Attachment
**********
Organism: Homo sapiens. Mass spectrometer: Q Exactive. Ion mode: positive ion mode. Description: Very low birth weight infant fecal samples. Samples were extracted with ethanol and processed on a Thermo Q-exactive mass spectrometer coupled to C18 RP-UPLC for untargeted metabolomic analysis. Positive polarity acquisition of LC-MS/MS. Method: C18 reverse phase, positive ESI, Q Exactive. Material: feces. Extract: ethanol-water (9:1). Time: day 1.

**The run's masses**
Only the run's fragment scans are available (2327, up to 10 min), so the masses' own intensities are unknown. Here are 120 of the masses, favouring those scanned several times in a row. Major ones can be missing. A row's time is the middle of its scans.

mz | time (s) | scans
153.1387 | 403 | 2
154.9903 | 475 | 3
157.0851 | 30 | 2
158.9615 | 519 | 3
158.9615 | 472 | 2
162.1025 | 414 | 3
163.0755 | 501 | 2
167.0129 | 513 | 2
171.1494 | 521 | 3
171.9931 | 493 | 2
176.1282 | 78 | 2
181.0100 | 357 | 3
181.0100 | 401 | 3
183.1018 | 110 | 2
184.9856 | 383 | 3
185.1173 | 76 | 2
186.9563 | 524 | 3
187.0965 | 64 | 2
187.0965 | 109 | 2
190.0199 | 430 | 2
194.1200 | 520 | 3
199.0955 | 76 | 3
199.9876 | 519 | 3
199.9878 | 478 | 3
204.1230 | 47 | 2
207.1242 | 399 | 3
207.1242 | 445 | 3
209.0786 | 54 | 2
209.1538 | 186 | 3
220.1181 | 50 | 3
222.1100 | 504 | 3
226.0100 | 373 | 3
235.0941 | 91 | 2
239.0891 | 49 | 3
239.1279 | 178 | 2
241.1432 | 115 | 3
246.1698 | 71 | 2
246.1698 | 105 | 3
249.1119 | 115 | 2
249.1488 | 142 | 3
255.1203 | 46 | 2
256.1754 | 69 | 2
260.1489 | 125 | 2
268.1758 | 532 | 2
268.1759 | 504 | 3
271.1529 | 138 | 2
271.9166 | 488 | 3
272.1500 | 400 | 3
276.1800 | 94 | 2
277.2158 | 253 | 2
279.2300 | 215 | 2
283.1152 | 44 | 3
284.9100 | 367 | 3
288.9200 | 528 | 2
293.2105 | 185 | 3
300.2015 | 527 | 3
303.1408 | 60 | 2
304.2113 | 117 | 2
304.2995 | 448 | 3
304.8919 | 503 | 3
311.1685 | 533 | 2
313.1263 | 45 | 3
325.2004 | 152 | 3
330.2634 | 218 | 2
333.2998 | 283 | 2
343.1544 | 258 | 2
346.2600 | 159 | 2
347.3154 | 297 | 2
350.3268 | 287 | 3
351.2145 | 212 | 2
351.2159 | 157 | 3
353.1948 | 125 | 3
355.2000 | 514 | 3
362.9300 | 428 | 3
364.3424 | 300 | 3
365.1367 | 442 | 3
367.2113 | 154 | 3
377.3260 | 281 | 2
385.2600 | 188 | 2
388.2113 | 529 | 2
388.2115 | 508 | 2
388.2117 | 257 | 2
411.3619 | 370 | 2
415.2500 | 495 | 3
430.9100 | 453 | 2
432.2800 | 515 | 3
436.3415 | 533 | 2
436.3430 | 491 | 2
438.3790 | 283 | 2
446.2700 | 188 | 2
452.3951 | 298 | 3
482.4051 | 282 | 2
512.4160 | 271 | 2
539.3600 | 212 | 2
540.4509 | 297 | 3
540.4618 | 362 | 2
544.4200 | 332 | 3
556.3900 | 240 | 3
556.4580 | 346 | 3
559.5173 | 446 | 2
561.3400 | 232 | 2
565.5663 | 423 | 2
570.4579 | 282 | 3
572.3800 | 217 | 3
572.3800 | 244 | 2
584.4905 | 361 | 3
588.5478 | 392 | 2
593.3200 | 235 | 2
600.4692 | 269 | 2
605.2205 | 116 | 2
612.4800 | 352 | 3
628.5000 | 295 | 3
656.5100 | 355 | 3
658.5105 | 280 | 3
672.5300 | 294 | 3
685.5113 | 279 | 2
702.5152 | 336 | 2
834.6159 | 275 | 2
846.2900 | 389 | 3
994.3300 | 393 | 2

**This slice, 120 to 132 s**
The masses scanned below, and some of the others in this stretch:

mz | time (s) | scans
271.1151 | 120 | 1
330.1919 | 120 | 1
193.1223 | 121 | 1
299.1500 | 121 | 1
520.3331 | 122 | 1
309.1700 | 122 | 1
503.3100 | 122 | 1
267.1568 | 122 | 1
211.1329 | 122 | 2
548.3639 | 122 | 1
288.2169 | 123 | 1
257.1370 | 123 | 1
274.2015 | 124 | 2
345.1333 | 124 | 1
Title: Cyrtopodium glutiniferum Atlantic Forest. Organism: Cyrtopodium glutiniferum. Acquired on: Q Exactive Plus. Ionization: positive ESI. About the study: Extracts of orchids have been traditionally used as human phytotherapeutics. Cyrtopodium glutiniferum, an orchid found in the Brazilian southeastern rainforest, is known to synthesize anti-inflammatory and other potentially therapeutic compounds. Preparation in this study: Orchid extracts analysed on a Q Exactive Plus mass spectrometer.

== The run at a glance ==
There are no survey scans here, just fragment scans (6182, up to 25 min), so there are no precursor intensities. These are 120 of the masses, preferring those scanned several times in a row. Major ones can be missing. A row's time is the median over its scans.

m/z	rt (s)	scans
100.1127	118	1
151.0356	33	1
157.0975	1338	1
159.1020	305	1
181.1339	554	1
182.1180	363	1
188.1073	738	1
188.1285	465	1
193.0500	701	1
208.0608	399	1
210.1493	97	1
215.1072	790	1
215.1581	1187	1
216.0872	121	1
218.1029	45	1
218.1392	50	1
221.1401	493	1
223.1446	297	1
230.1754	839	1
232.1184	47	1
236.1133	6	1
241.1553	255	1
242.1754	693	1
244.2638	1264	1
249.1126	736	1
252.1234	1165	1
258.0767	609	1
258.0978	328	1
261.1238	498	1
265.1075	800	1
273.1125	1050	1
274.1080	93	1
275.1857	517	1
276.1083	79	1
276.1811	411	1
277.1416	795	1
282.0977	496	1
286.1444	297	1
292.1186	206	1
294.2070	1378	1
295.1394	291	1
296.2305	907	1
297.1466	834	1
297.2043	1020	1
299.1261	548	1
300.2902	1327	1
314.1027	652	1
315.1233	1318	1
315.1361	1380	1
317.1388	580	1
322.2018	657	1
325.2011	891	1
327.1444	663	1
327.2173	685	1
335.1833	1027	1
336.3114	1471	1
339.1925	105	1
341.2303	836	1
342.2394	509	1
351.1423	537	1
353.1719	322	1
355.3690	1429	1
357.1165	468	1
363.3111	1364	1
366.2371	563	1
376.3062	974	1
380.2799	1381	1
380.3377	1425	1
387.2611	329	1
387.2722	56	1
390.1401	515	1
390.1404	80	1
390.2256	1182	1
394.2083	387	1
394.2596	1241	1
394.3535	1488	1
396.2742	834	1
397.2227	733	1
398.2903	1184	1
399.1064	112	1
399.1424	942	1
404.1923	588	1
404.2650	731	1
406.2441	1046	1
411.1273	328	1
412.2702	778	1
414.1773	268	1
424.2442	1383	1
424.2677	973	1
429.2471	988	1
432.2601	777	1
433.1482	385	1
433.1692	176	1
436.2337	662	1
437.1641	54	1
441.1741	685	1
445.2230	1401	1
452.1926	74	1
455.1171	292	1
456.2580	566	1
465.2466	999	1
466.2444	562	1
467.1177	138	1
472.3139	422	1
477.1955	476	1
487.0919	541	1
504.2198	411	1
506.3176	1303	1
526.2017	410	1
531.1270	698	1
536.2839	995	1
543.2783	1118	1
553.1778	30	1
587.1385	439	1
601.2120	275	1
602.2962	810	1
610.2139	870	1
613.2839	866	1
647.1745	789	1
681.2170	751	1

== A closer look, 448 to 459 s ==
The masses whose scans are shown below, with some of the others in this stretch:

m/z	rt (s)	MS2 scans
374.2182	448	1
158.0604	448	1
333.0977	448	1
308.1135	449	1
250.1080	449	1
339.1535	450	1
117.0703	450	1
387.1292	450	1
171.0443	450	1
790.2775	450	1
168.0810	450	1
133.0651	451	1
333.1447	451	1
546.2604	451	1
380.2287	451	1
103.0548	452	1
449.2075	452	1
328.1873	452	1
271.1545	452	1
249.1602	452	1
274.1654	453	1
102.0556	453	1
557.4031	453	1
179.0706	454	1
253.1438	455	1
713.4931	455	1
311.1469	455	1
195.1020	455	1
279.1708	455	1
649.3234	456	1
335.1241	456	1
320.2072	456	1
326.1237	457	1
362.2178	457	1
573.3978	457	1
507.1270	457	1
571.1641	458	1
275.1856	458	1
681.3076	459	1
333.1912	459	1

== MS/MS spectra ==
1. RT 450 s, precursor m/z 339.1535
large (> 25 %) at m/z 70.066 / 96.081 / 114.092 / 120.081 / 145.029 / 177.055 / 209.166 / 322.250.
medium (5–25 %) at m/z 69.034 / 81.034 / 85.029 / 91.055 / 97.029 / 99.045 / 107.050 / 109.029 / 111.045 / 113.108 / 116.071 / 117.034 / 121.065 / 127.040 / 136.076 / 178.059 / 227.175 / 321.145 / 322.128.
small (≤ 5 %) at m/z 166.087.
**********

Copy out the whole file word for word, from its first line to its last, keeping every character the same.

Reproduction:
Organism: Homo sapiens. Mass spectrometer: Q Exactive. Ion mode: positive ion mode. Description: Very low birth weight infant fecal samples. Samples were extracted with ethanol and processed on a Thermo Q-exactive mass spectrometer coupled to C18 RP-UPLC for untargeted metabolomic analysis. Positive polarity acquisition of LC-MS/MS. Method: C18 reverse phase, positive ESI, Q Exactive. Material: feces. Extract: ethanol-water (9:1). Time: day 1.

**The run's masses**
Only the run's fragment scans are available (2327, up to 10 min), so the masses' own intensities are unknown. Here are 120 of the masses, favouring those scanned several times in a row. Major ones can be missing. A row's time is the middle of its scans.

mz | time (s) | scans
153.1387 | 403 | 2
154.9903 | 475 | 3
157.0851 | 30 | 2
158.9615 | 519 | 3
158.9615 | 472 | 2
162.1025 | 414 | 3
163.0755 | 501 | 2
167.0129 | 513 | 2
171.1494 | 521 | 3
171.9931 | 493 | 2
176.1282 | 78 | 2
181.0100 | 357 | 3
181.0100 | 401 | 3
183.1018 | 110 | 2
184.9856 | 383 | 3
185.1173 | 76 | 2
186.9563 | 524 | 3
187.0965 | 64 | 2
187.0965 | 109 | 2
190.0199 | 430 | 2
194.1200 | 520 | 3
199.0955 | 76 | 3
199.9876 | 519 | 3
199.9878 | 478 | 3
204.1230 | 47 | 2
207.1242 | 399 | 3
207.1242 | 445 | 3
209.0786 | 54 | 2
209.1538 | 186 | 3
220.1181 | 50 | 3
222.1100 | 504 | 3
226.0100 | 373 | 3
235.0941 | 91 | 2
239.0891 | 49 | 3
239.1279 | 178 | 2
241.1432 | 115 | 3
246.1698 | 71 | 2
246.1698 | 105 | 3
249.1119 | 115 | 2
249.1488 | 142 | 3
255.1203 | 46 | 2
256.1754 | 69 | 2
260.1489 | 125 | 2
268.1758 | 532 | 2
268.1759 | 504 | 3
271.1529 | 138 | 2
271.9166 | 488 | 3
272.1500 | 400 | 3
276.1800 | 94 | 2
277.2158 | 253 | 2
279.2300 | 215 | 2
283.1152 | 44 | 3
284.9100 | 367 | 3
288.9200 | 528 | 2
293.2105 | 185 | 3
300.2015 | 527 | 3
303.1408 | 60 | 2
304.2113 | 117 | 2
304.2995 | 448 | 3
304.8919 | 503 | 3
311.1685 | 533 | 2
313.1263 | 45 | 3
325.2004 | 152 | 3
330.2634 | 218 | 2
333.2998 | 283 | 2
343.1544 | 258 | 2
346.2600 | 159 | 2
347.3154 | 297 | 2
350.3268 | 287 | 3
351.2145 | 212 | 2
351.2159 | 157 | 3
353.1948 | 125 | 3
355.2000 | 514 | 3
362.9300 | 428 | 3
364.3424 | 300 | 3
365.1367 | 442 | 3
367.2113 | 154 | 3
377.3260 | 281 | 2
385.2600 | 188 | 2
388.2113 | 529 | 2
388.2115 | 508 | 2
388.2117 | 257 | 2
411.3619 | 370 | 2
415.2500 | 495 | 3
430.9100 | 453 | 2
432.2800 | 515 | 3
436.3415 | 533 | 2
436.3430 | 491 | 2
438.3790 | 283 | 2
446.2700 | 188 | 2
452.3951 | 298 | 3
482.4051 | 282 | 2
512.4160 | 271 | 2
539.3600 | 212 | 2
540.4509 | 297 | 3
540.4618 | 362 | 2
544.4200 | 332 | 3
556.3900 | 240 | 3
556.4580 | 346 | 3
559.5173 | 446 | 2
561.3400 | 232 | 2
565.5663 | 423 | 2
570.4579 | 282 | 3
572.3800 | 217 | 3
572.3800 | 244 | 2
584.4905 | 361 | 3
588.5478 | 392 | 2
593.3200 | 235 | 2
600.4692 | 269 | 2
605.2205 | 116 | 2
612.4800 | 352 | 3
628.5000 | 295 | 3
656.5100 | 355 | 3
658.5105 | 280 | 3
672.5300 | 294 | 3
685.5113 | 279 | 2
702.5152 | 336 | 2
834.6159 | 275 | 2
846.2900 | 389 | 3
994.3300 | 393 | 2

**This slice, 120 to 132 s**
The masses scanned below, and some of the others in this stretch:

mz | time (s) | scans
271.1151 | 120 | 1
330.1919 | 120 | 1
193.1223 | 121 | 1
299.1500 | 121 | 1
520.3331 | 122 | 1
309.1700 | 122 | 1
503.3100 | 122 | 1
267.1568 | 122 | 1
211.1329 | 122 | 2
548.3639 | 122 | 1
288.2169 | 123 | 1
257.1370 | 123 | 1
274.2015 | 124 | 2
345.1333 | 124 | 1
Title: Cyrtopodium glutiniferum Atlantic Forest. Organism: Cyrtopodium glutiniferum. Acquired on: Q Exactive Plus. Ionization: positive ESI. About the study: Extracts of orchids have been traditionally used as human phytotherapeutics. Cyrtopodium glutiniferum, an orchid found in the Brazilian southeastern rainforest, is known to synthesize anti-inflammatory and other potentially therapeutic compounds. Preparation in this study: Orchid extracts analysed on a Q Exactive Plus mass spectrometer.

== The run at a glance ==
There are no survey scans here, just fragment scans (6182, up to 25 min), so there are no precursor intensities. These are 120 of the masses, preferring those scanned several times in a row. Major ones can be missing. A row's time is the median over its scans.

m/z	rt (s)	scans
100.1127	118	1
151.0356	33	1
157.0975	1338	1
159.1020	305	1
181.1339	554	1
182.1180	363	1
188.1073	738	1
188.1285	465	1
193.0500	701	1
208.0608	399	1
210.1493	97	1
215.1072	790	1
215.1581	1187	1
216.0872	121	1
218.1029	45	1
218.1392	50	1
221.1401	493	1
223.1446	297	1
230.1754	839	1
232.1184	47	1
236.1133	6	1
241.1553	255	1
242.1754	693	1
244.2638	1264	1
249.1126	736	1
252.1234	1165	1
258.0767	609	1
258.0978	328	1
261.1238	498	1
265.1075	800	1
273.1125	1050	1
274.1080	93	1
275.1857	517	1
276.1083	79	1
276.1811	411	1
277.1416	795	1
282.0977	496	1
286.1444	297	1
292.1186	206	1
294.2070	1378	1
295.1394	291	1
296.2305	907	1
297.1466	834	1
297.2043	1020	1
299.1261	548	1
300.2902	1327	1
314.1027	652	1
315.1233	1318	1
315.1361	1380	1
317.1388	580	1
322.2018	657	1
325.2011	891	1
327.1444	663	1
327.2173	685	1
335.1833	1027	1
336.3114	1471	1
339.1925	105	1
341.2303	836	1
342.2394	509	1
351.1423	537	1
353.1719	322	1
355.3690	1429	1
357.1165	468	1
363.3111	1364	1
366.2371	563	1
376.3062	974	1
380.2799	1381	1
380.3377	1425	1
387.2611	329	1
387.2722	56	1
390.1401	515	1
390.1404	80	1
390.2256	1182	1
394.2083	387	1
394.2596	1241	1
394.3535	1488	1
396.2742	834	1
397.2227	733	1
398.2903	1184	1
399.1064	112	1
399.1424	942	1
404.1923	588	1
404.2650	731	1
406.2441	1046	1
411.1273	328	1
412.2702	778	1
414.1773	268	1
424.2442	1383	1
424.2677	973	1
429.2471	988	1
432.2601	777	1
433.1482	385	1
433.1692	176	1
436.2337	662	1
437.1641	54	1
441.1741	685	1
445.2230	1401	1
452.1926	74	1
455.1171	292	1
456.2580	566	1
465.2466	999	1
466.2444	562	1
467.1177	138	1
472.3139	422	1
477.1955	476	1
487.0919	541	1
504.2198	411	1
506.3176	1303	1
526.2017	410	1
531.1270	698	1
536.2839	995	1
543.2783	1118	1
553.1778	30	1
587.1385	439	1
601.2120	275	1
602.2962	810	1
610.2139	870	1
613.2839	866	1
647.1745	789	1
681.2170	751	1

== A closer look, 448 to 459 s ==
The masses whose scans are shown below, with some of the others in this stretch:

m/z	rt (s)	MS2 scans
374.2182	448	1
158.0604	448	1
333.0977	448	1
308.1135	449	1
250.1080	449	1
339.1535	450	1
117.0703	450	1
387.1292	450	1
171.0443	450	1
790.2775	450	1
168.0810	450	1
133.0651	451	1
333.1447	451	1
546.2604	451	1
380.2287	451	1
103.0548	452	1
449.2075	452	1
328.1873	452	1
271.1545	452	1
249.1602	452	1
274.1654	453	1
102.0556	453	1
557.4031	453	1
179.0706	454	1
253.1438	455	1
713.4931	455	1
311.1469	455	1
195.1020	455	1
279.1708	455	1
649.3234	456	1
335.1241	456	1
320.2072	456	1
326.1237	457	1
362.2178	457	1
573.3978	457	1
507.1270	457	1
571.1641	458	1
275.1856	458	1
681.3076	459	1
333.1912	459	1

== MS/MS spectra ==
1. RT 450 s, precursor m/z 339.1535
large (> 25 %) at m/z 70.066 / 96.081 / 114.092 / 120.081 / 145.029 / 177.055 / 209.166 / 322.250.
medium (5–25 %) at m/z 69.034 / 81.034 / 85.029 / 91.055 / 97.029 / 99.045 / 107.050 / 109.029 / 111.045 / 113.108 / 116.071 / 117.034 / 121.065 / 127.040 / 136.076 / 178.059 / 227.175 / 321.145 / 322.128.
small (≤ 5 %) at m/z 166.087.